• "It Didn't Begin with Sesame Street" (October 1997): I review Ralph Engelman's book Public Radio and Television in America: A Political History. Among other things, the article discusses the birth of the Corporation for Public Broadcasting; it also looks at the handful of public TV stations that existed before the CPB, when some social engineers at the Ford Foundation argued that "educational television" (as it was then known) could be a force for social uplift, "an instrument for the development of community leaders," even "a form of psychotherapy."

• "Independent Airwaves" (March 2001): I interview a man with a plan to "restructure public broadcasting as an independent public trust." His group was split between people who wanted a completely independent institution and people who just wanted to rearrange how the government gives broadcasters money.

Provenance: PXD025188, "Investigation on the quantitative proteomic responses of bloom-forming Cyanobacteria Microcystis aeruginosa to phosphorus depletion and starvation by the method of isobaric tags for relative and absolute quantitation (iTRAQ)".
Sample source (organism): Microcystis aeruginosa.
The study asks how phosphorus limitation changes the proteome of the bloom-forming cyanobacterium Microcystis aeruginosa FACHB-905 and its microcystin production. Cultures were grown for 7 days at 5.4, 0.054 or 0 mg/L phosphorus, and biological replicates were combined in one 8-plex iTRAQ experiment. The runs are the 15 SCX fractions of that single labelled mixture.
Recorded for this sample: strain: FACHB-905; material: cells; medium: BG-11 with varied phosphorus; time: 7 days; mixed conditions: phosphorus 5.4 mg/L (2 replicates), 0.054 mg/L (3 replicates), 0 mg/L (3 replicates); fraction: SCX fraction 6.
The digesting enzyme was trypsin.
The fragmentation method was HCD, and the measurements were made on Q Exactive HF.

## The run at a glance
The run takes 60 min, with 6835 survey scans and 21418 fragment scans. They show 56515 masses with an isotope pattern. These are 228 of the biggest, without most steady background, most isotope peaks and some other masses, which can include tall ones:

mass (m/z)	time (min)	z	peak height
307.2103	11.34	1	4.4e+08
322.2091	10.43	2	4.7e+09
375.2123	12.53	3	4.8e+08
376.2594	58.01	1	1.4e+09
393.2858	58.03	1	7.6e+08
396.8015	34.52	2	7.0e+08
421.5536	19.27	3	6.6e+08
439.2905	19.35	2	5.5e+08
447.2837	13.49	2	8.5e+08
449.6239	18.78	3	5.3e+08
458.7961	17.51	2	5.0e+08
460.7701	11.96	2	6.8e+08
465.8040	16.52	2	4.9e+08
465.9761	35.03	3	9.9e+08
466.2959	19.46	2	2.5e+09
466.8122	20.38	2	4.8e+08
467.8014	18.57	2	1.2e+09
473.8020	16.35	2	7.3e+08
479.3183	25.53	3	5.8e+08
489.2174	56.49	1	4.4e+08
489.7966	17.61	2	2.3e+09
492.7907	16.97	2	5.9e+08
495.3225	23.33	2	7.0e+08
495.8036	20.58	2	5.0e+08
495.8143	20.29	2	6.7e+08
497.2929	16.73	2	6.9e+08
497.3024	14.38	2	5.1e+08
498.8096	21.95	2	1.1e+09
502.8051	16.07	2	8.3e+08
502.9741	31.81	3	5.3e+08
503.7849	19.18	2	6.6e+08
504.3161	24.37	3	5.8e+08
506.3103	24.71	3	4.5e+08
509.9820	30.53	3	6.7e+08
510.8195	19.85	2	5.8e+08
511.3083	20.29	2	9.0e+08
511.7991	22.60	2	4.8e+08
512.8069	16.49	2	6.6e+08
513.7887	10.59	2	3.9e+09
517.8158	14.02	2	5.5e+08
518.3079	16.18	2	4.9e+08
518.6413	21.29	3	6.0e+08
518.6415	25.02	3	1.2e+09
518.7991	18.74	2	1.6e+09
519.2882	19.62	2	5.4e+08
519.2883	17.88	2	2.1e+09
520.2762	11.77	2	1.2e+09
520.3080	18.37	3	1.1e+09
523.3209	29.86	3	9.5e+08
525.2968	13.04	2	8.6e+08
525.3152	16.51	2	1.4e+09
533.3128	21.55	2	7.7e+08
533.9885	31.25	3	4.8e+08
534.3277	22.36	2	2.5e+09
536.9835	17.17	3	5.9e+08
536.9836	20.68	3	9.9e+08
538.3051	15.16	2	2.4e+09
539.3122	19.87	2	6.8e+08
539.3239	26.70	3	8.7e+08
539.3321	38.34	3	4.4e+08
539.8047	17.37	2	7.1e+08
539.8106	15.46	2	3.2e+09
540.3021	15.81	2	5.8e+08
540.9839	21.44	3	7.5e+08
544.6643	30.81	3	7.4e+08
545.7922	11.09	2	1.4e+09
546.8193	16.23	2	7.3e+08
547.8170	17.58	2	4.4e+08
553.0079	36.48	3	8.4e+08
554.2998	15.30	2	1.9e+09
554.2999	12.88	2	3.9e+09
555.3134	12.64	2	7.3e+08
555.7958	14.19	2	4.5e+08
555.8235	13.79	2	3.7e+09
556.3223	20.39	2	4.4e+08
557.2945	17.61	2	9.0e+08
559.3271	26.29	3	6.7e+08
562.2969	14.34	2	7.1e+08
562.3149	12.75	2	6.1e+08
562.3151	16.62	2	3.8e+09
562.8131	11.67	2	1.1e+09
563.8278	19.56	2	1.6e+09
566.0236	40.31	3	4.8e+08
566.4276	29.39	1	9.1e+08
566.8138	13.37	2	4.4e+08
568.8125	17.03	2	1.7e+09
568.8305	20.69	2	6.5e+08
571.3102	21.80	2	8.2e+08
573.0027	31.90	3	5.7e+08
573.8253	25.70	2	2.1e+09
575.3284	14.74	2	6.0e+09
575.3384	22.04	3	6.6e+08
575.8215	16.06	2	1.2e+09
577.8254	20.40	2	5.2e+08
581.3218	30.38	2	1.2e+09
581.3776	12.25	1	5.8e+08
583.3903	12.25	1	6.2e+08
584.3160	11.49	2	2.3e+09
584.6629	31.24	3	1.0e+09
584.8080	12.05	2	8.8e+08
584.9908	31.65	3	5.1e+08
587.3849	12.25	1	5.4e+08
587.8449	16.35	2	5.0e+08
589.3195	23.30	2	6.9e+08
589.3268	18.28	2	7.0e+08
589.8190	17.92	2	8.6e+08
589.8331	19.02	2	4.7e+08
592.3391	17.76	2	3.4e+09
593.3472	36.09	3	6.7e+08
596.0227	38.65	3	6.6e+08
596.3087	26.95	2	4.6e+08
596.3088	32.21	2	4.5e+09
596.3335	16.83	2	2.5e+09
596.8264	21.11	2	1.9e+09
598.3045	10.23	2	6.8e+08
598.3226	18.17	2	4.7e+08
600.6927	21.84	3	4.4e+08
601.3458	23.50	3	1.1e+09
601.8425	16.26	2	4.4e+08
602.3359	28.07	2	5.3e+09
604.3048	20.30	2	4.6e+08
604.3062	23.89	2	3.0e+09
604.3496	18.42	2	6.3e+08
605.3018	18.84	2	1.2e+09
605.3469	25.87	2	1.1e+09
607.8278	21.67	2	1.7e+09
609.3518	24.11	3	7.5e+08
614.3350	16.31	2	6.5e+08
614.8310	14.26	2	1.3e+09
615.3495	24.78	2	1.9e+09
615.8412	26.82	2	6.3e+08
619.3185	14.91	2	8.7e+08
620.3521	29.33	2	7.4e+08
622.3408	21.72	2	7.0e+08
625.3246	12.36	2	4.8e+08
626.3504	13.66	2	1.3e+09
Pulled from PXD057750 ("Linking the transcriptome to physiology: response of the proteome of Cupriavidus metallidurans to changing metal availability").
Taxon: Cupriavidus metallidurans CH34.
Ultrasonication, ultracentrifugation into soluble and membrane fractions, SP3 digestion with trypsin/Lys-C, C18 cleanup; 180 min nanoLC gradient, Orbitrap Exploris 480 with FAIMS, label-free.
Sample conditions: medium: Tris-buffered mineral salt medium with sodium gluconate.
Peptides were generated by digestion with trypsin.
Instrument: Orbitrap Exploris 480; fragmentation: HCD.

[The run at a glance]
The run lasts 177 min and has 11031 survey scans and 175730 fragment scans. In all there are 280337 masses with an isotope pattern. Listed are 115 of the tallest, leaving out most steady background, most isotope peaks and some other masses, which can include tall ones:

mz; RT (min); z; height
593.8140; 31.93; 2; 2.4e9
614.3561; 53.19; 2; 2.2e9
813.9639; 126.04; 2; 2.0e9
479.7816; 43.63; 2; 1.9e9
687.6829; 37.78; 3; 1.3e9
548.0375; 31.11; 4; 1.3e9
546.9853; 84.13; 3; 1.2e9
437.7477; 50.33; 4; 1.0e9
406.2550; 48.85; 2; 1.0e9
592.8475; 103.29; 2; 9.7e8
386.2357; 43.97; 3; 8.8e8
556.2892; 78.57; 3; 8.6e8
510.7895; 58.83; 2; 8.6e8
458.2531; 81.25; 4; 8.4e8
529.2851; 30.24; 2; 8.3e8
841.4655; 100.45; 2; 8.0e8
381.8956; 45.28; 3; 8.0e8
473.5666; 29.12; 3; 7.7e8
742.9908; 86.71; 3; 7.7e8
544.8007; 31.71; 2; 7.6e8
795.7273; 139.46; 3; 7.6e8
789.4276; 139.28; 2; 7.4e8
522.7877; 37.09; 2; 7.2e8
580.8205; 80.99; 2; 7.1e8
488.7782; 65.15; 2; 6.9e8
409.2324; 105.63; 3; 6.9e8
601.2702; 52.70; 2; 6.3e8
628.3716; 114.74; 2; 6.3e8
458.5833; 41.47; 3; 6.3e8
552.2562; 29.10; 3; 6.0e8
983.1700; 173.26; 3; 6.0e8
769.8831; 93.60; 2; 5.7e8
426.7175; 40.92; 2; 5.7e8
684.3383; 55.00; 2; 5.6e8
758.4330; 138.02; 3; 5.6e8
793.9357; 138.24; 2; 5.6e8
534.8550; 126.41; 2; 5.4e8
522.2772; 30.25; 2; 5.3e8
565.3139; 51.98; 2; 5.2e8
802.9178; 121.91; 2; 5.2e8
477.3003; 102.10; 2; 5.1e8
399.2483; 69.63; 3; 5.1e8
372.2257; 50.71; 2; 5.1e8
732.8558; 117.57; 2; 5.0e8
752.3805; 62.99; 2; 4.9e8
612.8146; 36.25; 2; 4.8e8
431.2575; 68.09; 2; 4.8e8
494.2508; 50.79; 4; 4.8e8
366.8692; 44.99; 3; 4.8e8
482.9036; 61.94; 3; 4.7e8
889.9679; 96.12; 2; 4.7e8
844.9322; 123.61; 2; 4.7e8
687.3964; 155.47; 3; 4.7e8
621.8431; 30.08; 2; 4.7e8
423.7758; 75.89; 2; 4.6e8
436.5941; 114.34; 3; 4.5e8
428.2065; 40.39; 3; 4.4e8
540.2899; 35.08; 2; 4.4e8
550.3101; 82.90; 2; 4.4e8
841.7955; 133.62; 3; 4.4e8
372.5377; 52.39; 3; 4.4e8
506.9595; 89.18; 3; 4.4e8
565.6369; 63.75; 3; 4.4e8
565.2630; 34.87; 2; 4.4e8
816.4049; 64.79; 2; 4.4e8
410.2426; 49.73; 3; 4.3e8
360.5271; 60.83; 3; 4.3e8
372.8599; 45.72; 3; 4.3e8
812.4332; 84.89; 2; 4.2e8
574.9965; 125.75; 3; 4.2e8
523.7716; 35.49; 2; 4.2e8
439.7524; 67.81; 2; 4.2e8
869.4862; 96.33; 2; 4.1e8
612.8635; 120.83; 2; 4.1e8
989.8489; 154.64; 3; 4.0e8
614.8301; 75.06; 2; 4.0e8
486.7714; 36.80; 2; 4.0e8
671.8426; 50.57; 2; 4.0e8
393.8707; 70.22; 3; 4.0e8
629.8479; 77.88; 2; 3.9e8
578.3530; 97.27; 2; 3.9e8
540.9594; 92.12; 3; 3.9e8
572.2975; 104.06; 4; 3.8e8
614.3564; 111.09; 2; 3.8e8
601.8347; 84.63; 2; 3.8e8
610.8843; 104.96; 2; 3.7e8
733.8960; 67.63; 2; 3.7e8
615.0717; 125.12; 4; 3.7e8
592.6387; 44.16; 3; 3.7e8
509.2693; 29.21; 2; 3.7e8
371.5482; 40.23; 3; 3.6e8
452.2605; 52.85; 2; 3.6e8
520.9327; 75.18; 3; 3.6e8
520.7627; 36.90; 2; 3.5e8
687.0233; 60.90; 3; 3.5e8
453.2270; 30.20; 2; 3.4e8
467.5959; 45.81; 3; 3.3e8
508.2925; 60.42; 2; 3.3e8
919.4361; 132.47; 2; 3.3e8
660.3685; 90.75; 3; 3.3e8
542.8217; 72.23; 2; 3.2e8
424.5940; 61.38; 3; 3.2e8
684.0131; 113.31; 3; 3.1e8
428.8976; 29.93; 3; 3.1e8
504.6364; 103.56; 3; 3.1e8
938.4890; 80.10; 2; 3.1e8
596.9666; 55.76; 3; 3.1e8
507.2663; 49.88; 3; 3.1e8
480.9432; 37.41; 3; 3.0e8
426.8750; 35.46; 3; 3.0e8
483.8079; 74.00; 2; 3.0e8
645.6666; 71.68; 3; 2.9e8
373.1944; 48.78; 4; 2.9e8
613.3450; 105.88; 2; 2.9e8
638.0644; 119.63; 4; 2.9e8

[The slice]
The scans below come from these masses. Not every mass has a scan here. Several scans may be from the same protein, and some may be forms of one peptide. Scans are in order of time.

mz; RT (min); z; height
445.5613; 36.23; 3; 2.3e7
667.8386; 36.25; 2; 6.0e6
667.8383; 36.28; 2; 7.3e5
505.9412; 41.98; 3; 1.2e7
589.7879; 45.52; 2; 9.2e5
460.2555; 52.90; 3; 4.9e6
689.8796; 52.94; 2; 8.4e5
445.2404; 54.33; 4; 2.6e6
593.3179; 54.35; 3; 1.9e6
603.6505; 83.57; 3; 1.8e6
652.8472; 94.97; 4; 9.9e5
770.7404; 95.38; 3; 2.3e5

NYU Press

Rebels on the Air: An Alternative History of Radio in America (2001): The CPB isn't the only topic I cover in this book, but it's a significant part of it.

• "The Way to Sesame Street" (November 2009): For Sesame Street's 40th birthday, I looked at the complicated social legacy of a show that "reflected both an antipathy to commercialism and a fascination with commercials, which served not just as a source for its parodies but as a model for its programming." We had to make some cuts to the piece to fit it into a two-page spread; I posted some of the outtakes, including the tale of the time an executive mistook Jim Henson for a member of the Weather Underground, on my personal blog.

• "Radio Theater" (February 2011): Republicans have repeatedly threatened to defund the CPB. Not only do these standoffs always end with the institution still standing, but in the long run its budget keeps growing. This article takes a tour through the history of those fights, arguing that the real